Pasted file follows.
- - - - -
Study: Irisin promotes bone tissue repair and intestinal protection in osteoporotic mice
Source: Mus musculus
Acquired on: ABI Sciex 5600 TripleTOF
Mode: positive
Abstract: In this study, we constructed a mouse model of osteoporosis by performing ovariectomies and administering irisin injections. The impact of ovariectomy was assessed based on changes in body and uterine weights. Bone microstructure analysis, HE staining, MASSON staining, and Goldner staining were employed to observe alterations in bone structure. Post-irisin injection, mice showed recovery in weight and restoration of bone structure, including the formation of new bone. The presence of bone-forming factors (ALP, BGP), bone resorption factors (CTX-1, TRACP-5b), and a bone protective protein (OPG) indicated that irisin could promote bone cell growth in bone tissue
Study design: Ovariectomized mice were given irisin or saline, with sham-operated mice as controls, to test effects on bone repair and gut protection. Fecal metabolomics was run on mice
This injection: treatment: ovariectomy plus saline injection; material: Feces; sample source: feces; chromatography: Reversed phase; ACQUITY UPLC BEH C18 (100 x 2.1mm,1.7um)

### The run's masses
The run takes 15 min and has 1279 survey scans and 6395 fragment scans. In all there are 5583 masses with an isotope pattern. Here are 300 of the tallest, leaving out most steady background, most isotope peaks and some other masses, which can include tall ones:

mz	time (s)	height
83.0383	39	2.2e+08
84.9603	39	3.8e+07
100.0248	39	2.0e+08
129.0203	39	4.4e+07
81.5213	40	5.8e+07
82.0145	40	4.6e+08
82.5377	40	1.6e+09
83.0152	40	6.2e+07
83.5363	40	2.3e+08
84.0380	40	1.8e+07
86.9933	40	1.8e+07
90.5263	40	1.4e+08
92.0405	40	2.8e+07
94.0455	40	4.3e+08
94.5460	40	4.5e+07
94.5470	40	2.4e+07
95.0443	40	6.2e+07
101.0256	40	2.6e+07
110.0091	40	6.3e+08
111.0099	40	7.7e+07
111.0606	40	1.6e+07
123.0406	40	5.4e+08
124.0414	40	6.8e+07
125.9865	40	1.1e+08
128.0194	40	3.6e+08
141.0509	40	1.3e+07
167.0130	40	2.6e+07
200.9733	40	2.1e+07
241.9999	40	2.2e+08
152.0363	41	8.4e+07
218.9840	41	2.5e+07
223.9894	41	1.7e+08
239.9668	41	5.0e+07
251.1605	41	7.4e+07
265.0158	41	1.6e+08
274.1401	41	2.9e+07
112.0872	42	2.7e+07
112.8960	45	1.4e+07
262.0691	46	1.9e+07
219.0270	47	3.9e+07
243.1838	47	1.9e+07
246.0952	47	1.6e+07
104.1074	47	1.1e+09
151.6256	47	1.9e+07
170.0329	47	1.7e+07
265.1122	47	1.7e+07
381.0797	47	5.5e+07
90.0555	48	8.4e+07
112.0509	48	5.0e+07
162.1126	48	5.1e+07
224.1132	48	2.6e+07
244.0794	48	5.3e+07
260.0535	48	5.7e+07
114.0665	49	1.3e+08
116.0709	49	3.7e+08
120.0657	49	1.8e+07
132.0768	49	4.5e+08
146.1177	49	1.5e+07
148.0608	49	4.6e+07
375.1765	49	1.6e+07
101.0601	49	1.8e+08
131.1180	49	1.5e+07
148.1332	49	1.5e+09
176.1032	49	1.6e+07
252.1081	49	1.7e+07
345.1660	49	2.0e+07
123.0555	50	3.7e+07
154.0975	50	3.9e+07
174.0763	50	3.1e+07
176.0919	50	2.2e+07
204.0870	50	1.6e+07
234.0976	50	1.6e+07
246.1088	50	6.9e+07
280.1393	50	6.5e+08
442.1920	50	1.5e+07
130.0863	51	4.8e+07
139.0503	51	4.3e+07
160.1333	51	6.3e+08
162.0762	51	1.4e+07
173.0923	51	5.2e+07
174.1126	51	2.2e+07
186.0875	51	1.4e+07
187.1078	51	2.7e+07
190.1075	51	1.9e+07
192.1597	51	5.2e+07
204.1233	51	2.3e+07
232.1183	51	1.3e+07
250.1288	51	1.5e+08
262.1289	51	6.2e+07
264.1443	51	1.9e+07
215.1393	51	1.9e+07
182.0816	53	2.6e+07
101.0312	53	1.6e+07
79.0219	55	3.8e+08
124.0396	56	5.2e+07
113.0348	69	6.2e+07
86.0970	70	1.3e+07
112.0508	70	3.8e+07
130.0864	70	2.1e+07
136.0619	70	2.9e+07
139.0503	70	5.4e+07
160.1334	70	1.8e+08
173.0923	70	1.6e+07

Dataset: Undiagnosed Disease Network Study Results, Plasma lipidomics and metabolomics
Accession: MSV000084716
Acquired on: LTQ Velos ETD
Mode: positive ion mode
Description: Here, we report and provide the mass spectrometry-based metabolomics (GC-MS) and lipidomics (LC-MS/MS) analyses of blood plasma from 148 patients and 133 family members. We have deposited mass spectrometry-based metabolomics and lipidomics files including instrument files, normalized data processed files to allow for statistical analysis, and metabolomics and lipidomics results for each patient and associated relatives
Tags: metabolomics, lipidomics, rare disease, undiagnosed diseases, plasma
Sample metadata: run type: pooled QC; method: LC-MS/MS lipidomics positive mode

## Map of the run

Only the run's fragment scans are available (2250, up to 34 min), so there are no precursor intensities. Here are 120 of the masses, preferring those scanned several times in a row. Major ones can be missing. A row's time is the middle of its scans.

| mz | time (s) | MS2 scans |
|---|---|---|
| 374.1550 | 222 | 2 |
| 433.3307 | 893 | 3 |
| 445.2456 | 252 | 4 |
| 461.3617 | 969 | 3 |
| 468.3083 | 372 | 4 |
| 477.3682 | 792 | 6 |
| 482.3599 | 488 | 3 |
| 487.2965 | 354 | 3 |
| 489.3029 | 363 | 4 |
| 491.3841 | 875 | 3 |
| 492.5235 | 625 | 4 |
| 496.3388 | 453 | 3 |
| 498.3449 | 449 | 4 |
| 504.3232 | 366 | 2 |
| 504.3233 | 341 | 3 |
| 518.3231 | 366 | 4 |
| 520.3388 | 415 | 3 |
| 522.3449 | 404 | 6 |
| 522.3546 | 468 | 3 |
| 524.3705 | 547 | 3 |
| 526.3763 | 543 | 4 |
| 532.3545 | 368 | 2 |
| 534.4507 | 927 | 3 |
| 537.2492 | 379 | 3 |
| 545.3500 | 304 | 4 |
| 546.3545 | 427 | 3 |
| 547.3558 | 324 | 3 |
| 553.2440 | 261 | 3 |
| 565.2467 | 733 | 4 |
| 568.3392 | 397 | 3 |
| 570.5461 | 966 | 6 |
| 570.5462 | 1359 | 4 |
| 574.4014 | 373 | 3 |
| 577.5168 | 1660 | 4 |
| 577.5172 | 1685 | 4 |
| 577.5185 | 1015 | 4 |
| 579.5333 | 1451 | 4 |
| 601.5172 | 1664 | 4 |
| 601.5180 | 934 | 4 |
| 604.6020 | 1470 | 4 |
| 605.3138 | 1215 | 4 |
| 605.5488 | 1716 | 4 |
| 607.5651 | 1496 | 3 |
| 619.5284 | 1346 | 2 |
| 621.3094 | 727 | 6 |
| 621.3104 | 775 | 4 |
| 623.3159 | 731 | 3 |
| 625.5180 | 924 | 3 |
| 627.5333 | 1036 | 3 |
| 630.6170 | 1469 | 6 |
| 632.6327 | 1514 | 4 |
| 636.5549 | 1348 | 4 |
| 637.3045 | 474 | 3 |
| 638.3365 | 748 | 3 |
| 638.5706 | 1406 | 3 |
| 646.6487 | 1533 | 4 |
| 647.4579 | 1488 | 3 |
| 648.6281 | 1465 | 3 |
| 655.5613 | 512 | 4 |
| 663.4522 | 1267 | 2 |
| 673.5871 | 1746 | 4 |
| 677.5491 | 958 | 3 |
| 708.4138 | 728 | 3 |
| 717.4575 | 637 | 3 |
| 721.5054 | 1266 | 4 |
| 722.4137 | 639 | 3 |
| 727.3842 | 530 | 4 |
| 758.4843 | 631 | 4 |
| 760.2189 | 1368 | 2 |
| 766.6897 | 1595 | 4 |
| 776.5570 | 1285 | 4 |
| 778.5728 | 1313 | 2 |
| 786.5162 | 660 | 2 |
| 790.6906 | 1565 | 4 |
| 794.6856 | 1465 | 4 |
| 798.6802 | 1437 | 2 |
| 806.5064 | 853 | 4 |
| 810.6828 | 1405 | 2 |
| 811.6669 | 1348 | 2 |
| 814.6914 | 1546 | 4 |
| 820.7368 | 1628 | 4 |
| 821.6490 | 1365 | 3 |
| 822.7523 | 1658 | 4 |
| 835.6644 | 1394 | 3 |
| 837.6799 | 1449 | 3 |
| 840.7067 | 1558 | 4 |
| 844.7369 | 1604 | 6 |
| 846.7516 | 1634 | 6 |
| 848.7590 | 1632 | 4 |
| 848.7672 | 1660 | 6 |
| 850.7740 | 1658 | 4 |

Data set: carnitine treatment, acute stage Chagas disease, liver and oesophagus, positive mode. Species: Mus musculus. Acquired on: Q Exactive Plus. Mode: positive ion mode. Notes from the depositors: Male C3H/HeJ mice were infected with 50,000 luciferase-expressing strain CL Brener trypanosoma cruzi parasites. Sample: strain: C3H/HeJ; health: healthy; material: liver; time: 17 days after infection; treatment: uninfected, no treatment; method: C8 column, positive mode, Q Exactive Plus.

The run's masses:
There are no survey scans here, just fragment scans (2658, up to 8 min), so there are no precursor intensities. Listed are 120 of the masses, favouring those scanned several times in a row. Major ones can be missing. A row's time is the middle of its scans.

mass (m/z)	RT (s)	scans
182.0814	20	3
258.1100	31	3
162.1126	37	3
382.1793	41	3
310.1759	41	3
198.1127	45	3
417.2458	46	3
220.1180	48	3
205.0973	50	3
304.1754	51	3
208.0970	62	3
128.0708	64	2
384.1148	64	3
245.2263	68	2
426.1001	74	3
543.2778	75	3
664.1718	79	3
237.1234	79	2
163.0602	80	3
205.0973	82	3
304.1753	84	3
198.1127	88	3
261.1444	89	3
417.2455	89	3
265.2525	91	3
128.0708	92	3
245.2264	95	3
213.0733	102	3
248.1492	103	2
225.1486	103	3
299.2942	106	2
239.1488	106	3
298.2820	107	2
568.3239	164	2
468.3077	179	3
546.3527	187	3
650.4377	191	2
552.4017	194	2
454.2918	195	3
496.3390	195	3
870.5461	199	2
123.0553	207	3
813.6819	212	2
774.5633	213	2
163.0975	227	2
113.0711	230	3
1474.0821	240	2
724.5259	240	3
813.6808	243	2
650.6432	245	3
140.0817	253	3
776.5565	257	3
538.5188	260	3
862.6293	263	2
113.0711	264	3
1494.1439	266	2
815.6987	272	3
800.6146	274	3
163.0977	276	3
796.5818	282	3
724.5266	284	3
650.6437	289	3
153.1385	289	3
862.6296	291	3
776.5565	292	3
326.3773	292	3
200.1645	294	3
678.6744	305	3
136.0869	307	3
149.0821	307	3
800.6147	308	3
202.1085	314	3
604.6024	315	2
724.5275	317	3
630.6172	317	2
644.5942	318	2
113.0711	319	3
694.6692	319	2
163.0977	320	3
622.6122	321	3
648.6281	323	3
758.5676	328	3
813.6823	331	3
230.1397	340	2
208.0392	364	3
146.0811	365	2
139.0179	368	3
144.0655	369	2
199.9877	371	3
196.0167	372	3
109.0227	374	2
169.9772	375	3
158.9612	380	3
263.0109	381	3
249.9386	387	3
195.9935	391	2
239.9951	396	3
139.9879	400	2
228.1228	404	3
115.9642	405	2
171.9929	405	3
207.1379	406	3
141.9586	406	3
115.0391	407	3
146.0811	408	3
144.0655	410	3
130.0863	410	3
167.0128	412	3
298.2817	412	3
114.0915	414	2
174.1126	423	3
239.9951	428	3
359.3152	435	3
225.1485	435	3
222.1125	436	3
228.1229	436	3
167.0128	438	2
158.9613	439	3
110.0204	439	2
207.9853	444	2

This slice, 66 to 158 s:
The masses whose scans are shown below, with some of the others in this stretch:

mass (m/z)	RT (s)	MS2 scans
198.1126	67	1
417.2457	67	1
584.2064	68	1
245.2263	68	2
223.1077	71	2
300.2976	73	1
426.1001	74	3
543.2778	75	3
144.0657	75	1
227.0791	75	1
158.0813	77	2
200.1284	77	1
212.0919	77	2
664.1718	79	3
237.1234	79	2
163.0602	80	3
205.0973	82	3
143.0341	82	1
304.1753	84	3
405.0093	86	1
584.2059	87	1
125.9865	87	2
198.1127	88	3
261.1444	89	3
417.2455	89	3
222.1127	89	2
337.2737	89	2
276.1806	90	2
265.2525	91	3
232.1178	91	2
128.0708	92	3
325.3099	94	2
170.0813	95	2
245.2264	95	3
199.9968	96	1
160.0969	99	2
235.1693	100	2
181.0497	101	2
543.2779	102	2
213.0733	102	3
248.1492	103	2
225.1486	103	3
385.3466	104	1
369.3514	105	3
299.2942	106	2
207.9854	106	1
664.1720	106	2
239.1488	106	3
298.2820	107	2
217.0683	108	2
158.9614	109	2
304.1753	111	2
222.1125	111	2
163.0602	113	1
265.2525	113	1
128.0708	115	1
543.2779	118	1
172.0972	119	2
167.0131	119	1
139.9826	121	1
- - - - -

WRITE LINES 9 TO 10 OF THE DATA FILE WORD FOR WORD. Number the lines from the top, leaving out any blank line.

The run takes 15 min and has 1279 survey scans and 6395 fragment scans. In all there are 5583 masses with an isotope pattern. Here are 300 of the tallest, leaving out most steady background, most isotope peaks and some other masses, which can include tall ones:

mz	time (s)	height